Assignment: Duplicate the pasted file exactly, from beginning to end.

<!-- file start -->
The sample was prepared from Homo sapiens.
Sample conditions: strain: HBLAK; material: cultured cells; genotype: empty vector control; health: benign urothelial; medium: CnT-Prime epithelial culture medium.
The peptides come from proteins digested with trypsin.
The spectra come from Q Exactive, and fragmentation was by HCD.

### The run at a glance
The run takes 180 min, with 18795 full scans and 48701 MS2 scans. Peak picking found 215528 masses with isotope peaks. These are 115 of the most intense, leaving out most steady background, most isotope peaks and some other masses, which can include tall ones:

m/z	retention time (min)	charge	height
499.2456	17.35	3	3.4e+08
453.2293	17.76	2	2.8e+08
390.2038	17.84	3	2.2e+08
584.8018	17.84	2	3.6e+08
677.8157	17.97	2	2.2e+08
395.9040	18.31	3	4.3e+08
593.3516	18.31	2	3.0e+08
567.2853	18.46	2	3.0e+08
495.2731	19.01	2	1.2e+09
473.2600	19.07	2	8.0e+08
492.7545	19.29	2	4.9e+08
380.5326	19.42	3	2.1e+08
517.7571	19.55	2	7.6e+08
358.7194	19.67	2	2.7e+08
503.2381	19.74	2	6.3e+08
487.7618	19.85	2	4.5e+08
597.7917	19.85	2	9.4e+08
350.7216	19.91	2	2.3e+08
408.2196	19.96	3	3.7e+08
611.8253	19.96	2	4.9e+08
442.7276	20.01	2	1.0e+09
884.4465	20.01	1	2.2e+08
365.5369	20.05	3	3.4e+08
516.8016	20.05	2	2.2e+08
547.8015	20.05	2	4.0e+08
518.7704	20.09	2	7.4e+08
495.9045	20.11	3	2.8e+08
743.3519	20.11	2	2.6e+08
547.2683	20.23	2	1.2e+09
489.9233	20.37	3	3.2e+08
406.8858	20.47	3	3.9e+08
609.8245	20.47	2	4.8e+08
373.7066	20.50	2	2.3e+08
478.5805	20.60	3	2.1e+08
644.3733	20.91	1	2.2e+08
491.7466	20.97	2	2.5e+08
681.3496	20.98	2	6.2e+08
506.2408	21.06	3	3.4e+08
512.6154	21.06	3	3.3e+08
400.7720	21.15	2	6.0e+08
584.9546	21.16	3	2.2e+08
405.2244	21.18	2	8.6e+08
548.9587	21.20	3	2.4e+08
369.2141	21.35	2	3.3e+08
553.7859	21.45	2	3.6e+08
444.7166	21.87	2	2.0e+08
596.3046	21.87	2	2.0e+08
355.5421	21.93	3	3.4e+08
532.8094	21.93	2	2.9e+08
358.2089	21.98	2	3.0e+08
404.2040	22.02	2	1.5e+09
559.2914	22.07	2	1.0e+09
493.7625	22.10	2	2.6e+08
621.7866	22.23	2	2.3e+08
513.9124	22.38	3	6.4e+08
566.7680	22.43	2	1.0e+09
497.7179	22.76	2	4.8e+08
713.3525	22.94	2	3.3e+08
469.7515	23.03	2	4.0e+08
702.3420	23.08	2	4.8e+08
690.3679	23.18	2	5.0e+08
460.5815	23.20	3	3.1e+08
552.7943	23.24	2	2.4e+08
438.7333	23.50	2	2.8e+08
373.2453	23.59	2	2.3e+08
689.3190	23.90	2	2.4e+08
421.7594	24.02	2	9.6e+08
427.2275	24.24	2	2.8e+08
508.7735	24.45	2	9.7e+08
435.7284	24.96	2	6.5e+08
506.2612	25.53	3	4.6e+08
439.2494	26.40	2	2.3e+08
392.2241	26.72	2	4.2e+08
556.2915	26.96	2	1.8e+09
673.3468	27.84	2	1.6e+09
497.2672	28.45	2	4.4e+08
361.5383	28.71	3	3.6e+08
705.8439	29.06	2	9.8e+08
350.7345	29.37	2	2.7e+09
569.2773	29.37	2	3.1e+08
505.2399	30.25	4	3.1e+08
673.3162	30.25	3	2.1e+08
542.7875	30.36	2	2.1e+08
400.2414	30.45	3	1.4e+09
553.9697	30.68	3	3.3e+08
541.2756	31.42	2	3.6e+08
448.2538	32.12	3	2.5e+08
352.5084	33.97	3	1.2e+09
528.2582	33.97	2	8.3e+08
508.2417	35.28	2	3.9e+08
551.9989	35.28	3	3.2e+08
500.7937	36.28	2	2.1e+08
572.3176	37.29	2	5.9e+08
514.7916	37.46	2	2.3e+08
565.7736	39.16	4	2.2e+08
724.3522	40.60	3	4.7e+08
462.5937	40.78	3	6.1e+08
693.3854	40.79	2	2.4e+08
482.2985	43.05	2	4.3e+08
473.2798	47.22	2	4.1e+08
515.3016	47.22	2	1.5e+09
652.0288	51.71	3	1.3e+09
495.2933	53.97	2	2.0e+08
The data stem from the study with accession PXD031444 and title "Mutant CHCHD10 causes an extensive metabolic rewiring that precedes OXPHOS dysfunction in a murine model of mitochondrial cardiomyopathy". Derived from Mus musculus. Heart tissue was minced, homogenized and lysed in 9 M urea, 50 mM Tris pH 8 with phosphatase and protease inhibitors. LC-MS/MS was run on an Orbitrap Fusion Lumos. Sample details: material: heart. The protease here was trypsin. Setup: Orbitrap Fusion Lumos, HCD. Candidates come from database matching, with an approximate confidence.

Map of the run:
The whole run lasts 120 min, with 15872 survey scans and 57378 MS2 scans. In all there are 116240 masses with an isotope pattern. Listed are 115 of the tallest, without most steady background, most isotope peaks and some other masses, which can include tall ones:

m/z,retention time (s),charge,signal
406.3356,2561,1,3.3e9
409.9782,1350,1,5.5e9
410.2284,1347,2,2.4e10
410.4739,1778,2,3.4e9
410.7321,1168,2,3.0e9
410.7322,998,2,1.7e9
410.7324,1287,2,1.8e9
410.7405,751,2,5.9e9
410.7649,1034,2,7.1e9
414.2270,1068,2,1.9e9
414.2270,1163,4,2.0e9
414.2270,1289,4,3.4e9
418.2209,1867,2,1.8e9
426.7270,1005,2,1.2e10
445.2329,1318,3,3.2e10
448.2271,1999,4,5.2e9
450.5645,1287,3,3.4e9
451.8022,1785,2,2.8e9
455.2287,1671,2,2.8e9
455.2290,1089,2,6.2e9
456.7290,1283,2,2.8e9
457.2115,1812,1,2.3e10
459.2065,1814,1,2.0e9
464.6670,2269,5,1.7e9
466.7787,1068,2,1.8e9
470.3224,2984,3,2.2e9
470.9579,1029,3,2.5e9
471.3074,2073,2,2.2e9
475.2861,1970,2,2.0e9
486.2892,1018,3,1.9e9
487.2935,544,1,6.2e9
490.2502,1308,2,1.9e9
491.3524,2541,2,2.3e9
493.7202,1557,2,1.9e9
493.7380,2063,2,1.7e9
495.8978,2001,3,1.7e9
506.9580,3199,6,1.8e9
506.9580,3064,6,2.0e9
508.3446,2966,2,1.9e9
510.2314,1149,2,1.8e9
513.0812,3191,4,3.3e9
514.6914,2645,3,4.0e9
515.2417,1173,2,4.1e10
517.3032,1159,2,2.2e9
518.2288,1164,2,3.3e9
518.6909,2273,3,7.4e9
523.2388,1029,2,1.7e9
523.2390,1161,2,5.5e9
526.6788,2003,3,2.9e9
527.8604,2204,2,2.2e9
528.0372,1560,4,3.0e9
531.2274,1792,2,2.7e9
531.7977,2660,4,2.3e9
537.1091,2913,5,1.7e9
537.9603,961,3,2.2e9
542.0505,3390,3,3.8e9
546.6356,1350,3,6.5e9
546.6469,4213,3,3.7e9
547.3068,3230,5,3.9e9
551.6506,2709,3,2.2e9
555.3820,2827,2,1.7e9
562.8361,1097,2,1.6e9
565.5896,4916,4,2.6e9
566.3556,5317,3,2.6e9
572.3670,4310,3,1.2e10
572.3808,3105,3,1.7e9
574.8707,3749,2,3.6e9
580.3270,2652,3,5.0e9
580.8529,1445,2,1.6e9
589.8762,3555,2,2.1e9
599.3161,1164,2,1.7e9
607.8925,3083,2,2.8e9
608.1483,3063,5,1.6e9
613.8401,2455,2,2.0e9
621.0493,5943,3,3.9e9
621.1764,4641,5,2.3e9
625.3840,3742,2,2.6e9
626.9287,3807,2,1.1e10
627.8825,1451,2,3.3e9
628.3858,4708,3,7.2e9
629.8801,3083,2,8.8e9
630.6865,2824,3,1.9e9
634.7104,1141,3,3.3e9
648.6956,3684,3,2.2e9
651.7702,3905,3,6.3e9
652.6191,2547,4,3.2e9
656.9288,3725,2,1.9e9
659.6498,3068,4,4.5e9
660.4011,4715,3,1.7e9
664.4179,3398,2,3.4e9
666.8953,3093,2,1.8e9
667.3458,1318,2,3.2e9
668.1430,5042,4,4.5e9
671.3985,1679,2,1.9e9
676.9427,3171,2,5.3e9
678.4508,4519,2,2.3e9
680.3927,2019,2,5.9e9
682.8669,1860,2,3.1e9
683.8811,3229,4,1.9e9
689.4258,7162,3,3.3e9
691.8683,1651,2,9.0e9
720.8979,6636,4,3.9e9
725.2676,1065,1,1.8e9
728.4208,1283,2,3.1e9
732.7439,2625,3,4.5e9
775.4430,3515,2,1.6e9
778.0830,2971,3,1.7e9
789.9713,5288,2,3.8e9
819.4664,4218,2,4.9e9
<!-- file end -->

The sample was prepared from Homo sapiens.
Sample conditions: strain: HBLAK; material: cultured cells; genotype: empty vector control; health: benign urothelial; medium: CnT-Prime epithelial culture medium.
The peptides come from proteins digested with trypsin.
The spectra come from Q Exactive, and fragmentation was by HCD.

### The run at a glance
The run takes 180 min, with 18795 full scans and 48701 MS2 scans. Peak picking found 215528 masses with isotope peaks. These are 115 of the most intense, leaving out most steady background, most isotope peaks and some other masses, which can include tall ones:

m/z	retention time (min)	charge	height
499.2456	17.35	3	3.4e+08
453.2293	17.76	2	2.8e+08
390.2038	17.84	3	2.2e+08
584.8018	17.84	2	3.6e+08
677.8157	17.97	2	2.2e+08
395.9040	18.31	3	4.3e+08
593.3516	18.31	2	3.0e+08
567.2853	18.46	2	3.0e+08
495.2731	19.01	2	1.2e+09
473.2600	19.07	2	8.0e+08
492.7545	19.29	2	4.9e+08
380.5326	19.42	3	2.1e+08
517.7571	19.55	2	7.6e+08
358.7194	19.67	2	2.7e+08
503.2381	19.74	2	6.3e+08
487.7618	19.85	2	4.5e+08
597.7917	19.85	2	9.4e+08
350.7216	19.91	2	2.3e+08
408.2196	19.96	3	3.7e+08
611.8253	19.96	2	4.9e+08
442.7276	20.01	2	1.0e+09
884.4465	20.01	1	2.2e+08
365.5369	20.05	3	3.4e+08
516.8016	20.05	2	2.2e+08
547.8015	20.05	2	4.0e+08
518.7704	20.09	2	7.4e+08
495.9045	20.11	3	2.8e+08
743.3519	20.11	2	2.6e+08
547.2683	20.23	2	1.2e+09
489.9233	20.37	3	3.2e+08
406.8858	20.47	3	3.9e+08
609.8245	20.47	2	4.8e+08
373.7066	20.50	2	2.3e+08
478.5805	20.60	3	2.1e+08
644.3733	20.91	1	2.2e+08
491.7466	20.97	2	2.5e+08
681.3496	20.98	2	6.2e+08
506.2408	21.06	3	3.4e+08
512.6154	21.06	3	3.3e+08
400.7720	21.15	2	6.0e+08
584.9546	21.16	3	2.2e+08
405.2244	21.18	2	8.6e+08
548.9587	21.20	3	2.4e+08
369.2141	21.35	2	3.3e+08
553.7859	21.45	2	3.6e+08
444.7166	21.87	2	2.0e+08
596.3046	21.87	2	2.0e+08
355.5421	21.93	3	3.4e+08
532.8094	21.93	2	2.9e+08
358.2089	21.98	2	3.0e+08
404.2040	22.02	2	1.5e+09
559.2914	22.07	2	1.0e+09
493.7625	22.10	2	2.6e+08
621.7866	22.23	2	2.3e+08
513.9124	22.38	3	6.4e+08
566.7680	22.43	2	1.0e+09
497.7179	22.76	2	4.8e+08
713.3525	22.94	2	3.3e+08
469.7515	23.03	2	4.0e+08
702.3420	23.08	2	4.8e+08
690.3679	23.18	2	5.0e+08
460.5815	23.20	3	3.1e+08
552.7943	23.24	2	2.4e+08
438.7333	23.50	2	2.8e+08
373.2453	23.59	2	2.3e+08
689.3190	23.90	2	2.4e+08
421.7594	24.02	2	9.6e+08
427.2275	24.24	2	2.8e+08
508.7735	24.45	2	9.7e+08
435.7284	24.96	2	6.5e+08
506.2612	25.53	3	4.6e+08
439.2494	26.40	2	2.3e+08
392.2241	26.72	2	4.2e+08
556.2915	26.96	2	1.8e+09
673.3468	27.84	2	1.6e+09
497.2672	28.45	2	4.4e+08
361.5383	28.71	3	3.6e+08
705.8439	29.06	2	9.8e+08
350.7345	29.37	2	2.7e+09
569.2773	29.37	2	3.1e+08
505.2399	30.25	4	3.1e+08
673.3162	30.25	3	2.1e+08
542.7875	30.36	2	2.1e+08
400.2414	30.45	3	1.4e+09
553.9697	30.68	3	3.3e+08
541.2756	31.42	2	3.6e+08
448.2538	32.12	3	2.5e+08
352.5084	33.97	3	1.2e+09
528.2582	33.97	2	8.3e+08
508.2417	35.28	2	3.9e+08
551.9989	35.28	3	3.2e+08
500.7937	36.28	2	2.1e+08
572.3176	37.29	2	5.9e+08
514.7916	37.46	2	2.3e+08
565.7736	39.16	4	2.2e+08
724.3522	40.60	3	4.7e+08
462.5937	40.78	3	6.1e+08
693.3854	40.79	2	2.4e+08
482.2985	43.05	2	4.3e+08
473.2798	47.22	2	4.1e+08
515.3016	47.22	2	1.5e+09
652.0288	51.71	3	1.3e+09
495.2933	53.97	2	2.0e+08
The data stem from the study with accession PXD031444 and title "Mutant CHCHD10 causes an extensive metabolic rewiring that precedes OXPHOS dysfunction in a murine model of mitochondrial cardiomyopathy". Derived from Mus musculus. Heart tissue was minced, homogenized and lysed in 9 M urea, 50 mM Tris pH 8 with phosphatase and protease inhibitors. LC-MS/MS was run on an Orbitrap Fusion Lumos. Sample details: material: heart. The protease here was trypsin. Setup: Orbitrap Fusion Lumos, HCD. Candidates come from database matching, with an approximate confidence.

Map of the run:
The whole run lasts 120 min, with 15872 survey scans and 57378 MS2 scans. In all there are 116240 masses with an isotope pattern. Listed are 115 of the tallest, without most steady background, most isotope peaks and some other masses, which can include tall ones:

m/z,retention time (s),charge,signal
406.3356,2561,1,3.3e9
409.9782,1350,1,5.5e9
410.2284,1347,2,2.4e10
410.4739,1778,2,3.4e9
410.7321,1168,2,3.0e9
410.7322,998,2,1.7e9
410.7324,1287,2,1.8e9
410.7405,751,2,5.9e9
410.7649,1034,2,7.1e9
414.2270,1068,2,1.9e9
414.2270,1163,4,2.0e9
414.2270,1289,4,3.4e9
418.2209,1867,2,1.8e9
426.7270,1005,2,1.2e10
445.2329,1318,3,3.2e10
448.2271,1999,4,5.2e9
450.5645,1287,3,3.4e9
451.8022,1785,2,2.8e9
455.2287,1671,2,2.8e9
455.2290,1089,2,6.2e9
456.7290,1283,2,2.8e9
457.2115,1812,1,2.3e10
459.2065,1814,1,2.0e9
464.6670,2269,5,1.7e9
466.7787,1068,2,1.8e9
470.3224,2984,3,2.2e9
470.9579,1029,3,2.5e9
471.3074,2073,2,2.2e9
475.2861,1970,2,2.0e9
486.2892,1018,3,1.9e9
487.2935,544,1,6.2e9
490.2502,1308,2,1.9e9
491.3524,2541,2,2.3e9
493.7202,1557,2,1.9e9
493.7380,2063,2,1.7e9
495.8978,2001,3,1.7e9
506.9580,3199,6,1.8e9
506.9580,3064,6,2.0e9
508.3446,2966,2,1.9e9
510.2314,1149,2,1.8e9
513.0812,3191,4,3.3e9
514.6914,2645,3,4.0e9
515.2417,1173,2,4.1e10
517.3032,1159,2,2.2e9
518.2288,1164,2,3.3e9
518.6909,2273,3,7.4e9
523.2388,1029,2,1.7e9
523.2390,1161,2,5.5e9
526.6788,2003,3,2.9e9
527.8604,2204,2,2.2e9
528.0372,1560,4,3.0e9
531.2274,1792,2,2.7e9
531.7977,2660,4,2.3e9
537.1091,2913,5,1.7e9
537.9603,961,3,2.2e9
542.0505,3390,3,3.8e9
546.6356,1350,3,6.5e9
546.6469,4213,3,3.7e9
547.3068,3230,5,3.9e9
551.6506,2709,3,2.2e9
555.3820,2827,2,1.7e9
562.8361,1097,2,1.6e9
565.5896,4916,4,2.6e9
566.3556,5317,3,2.6e9
572.3670,4310,3,1.2e10
572.3808,3105,3,1.7e9
574.8707,3749,2,3.6e9
580.3270,2652,3,5.0e9
580.8529,1445,2,1.6e9
589.8762,3555,2,2.1e9
599.3161,1164,2,1.7e9
607.8925,3083,2,2.8e9
608.1483,3063,5,1.6e9
613.8401,2455,2,2.0e9
621.0493,5943,3,3.9e9
621.1764,4641,5,2.3e9
625.3840,3742,2,2.6e9
626.9287,3807,2,1.1e10
627.8825,1451,2,3.3e9
628.3858,4708,3,7.2e9
629.8801,3083,2,8.8e9
630.6865,2824,3,1.9e9
634.7104,1141,3,3.3e9
648.6956,3684,3,2.2e9
651.7702,3905,3,6.3e9
652.6191,2547,4,3.2e9
656.9288,3725,2,1.9e9
659.6498,3068,4,4.5e9
660.4011,4715,3,1.7e9
664.4179,3398,2,3.4e9
666.8953,3093,2,1.8e9
667.3458,1318,2,3.2e9
668.1430,5042,4,4.5e9
671.3985,1679,2,1.9e9
676.9427,3171,2,5.3e9
678.4508,4519,2,2.3e9
680.3927,2019,2,5.9e9
682.8669,1860,2,3.1e9
683.8811,3229,4,1.9e9
689.4258,7162,3,3.3e9
691.8683,1651,2,9.0e9
720.8979,6636,4,3.9e9
725.2676,1065,1,1.8e9
728.4208,1283,2,3.1e9
732.7439,2625,3,4.5e9
775.4430,3515,2,1.6e9
778.0830,2971,3,1.7e9
789.9713,5288,2,3.8e9
819.4664,4218,2,4.9e9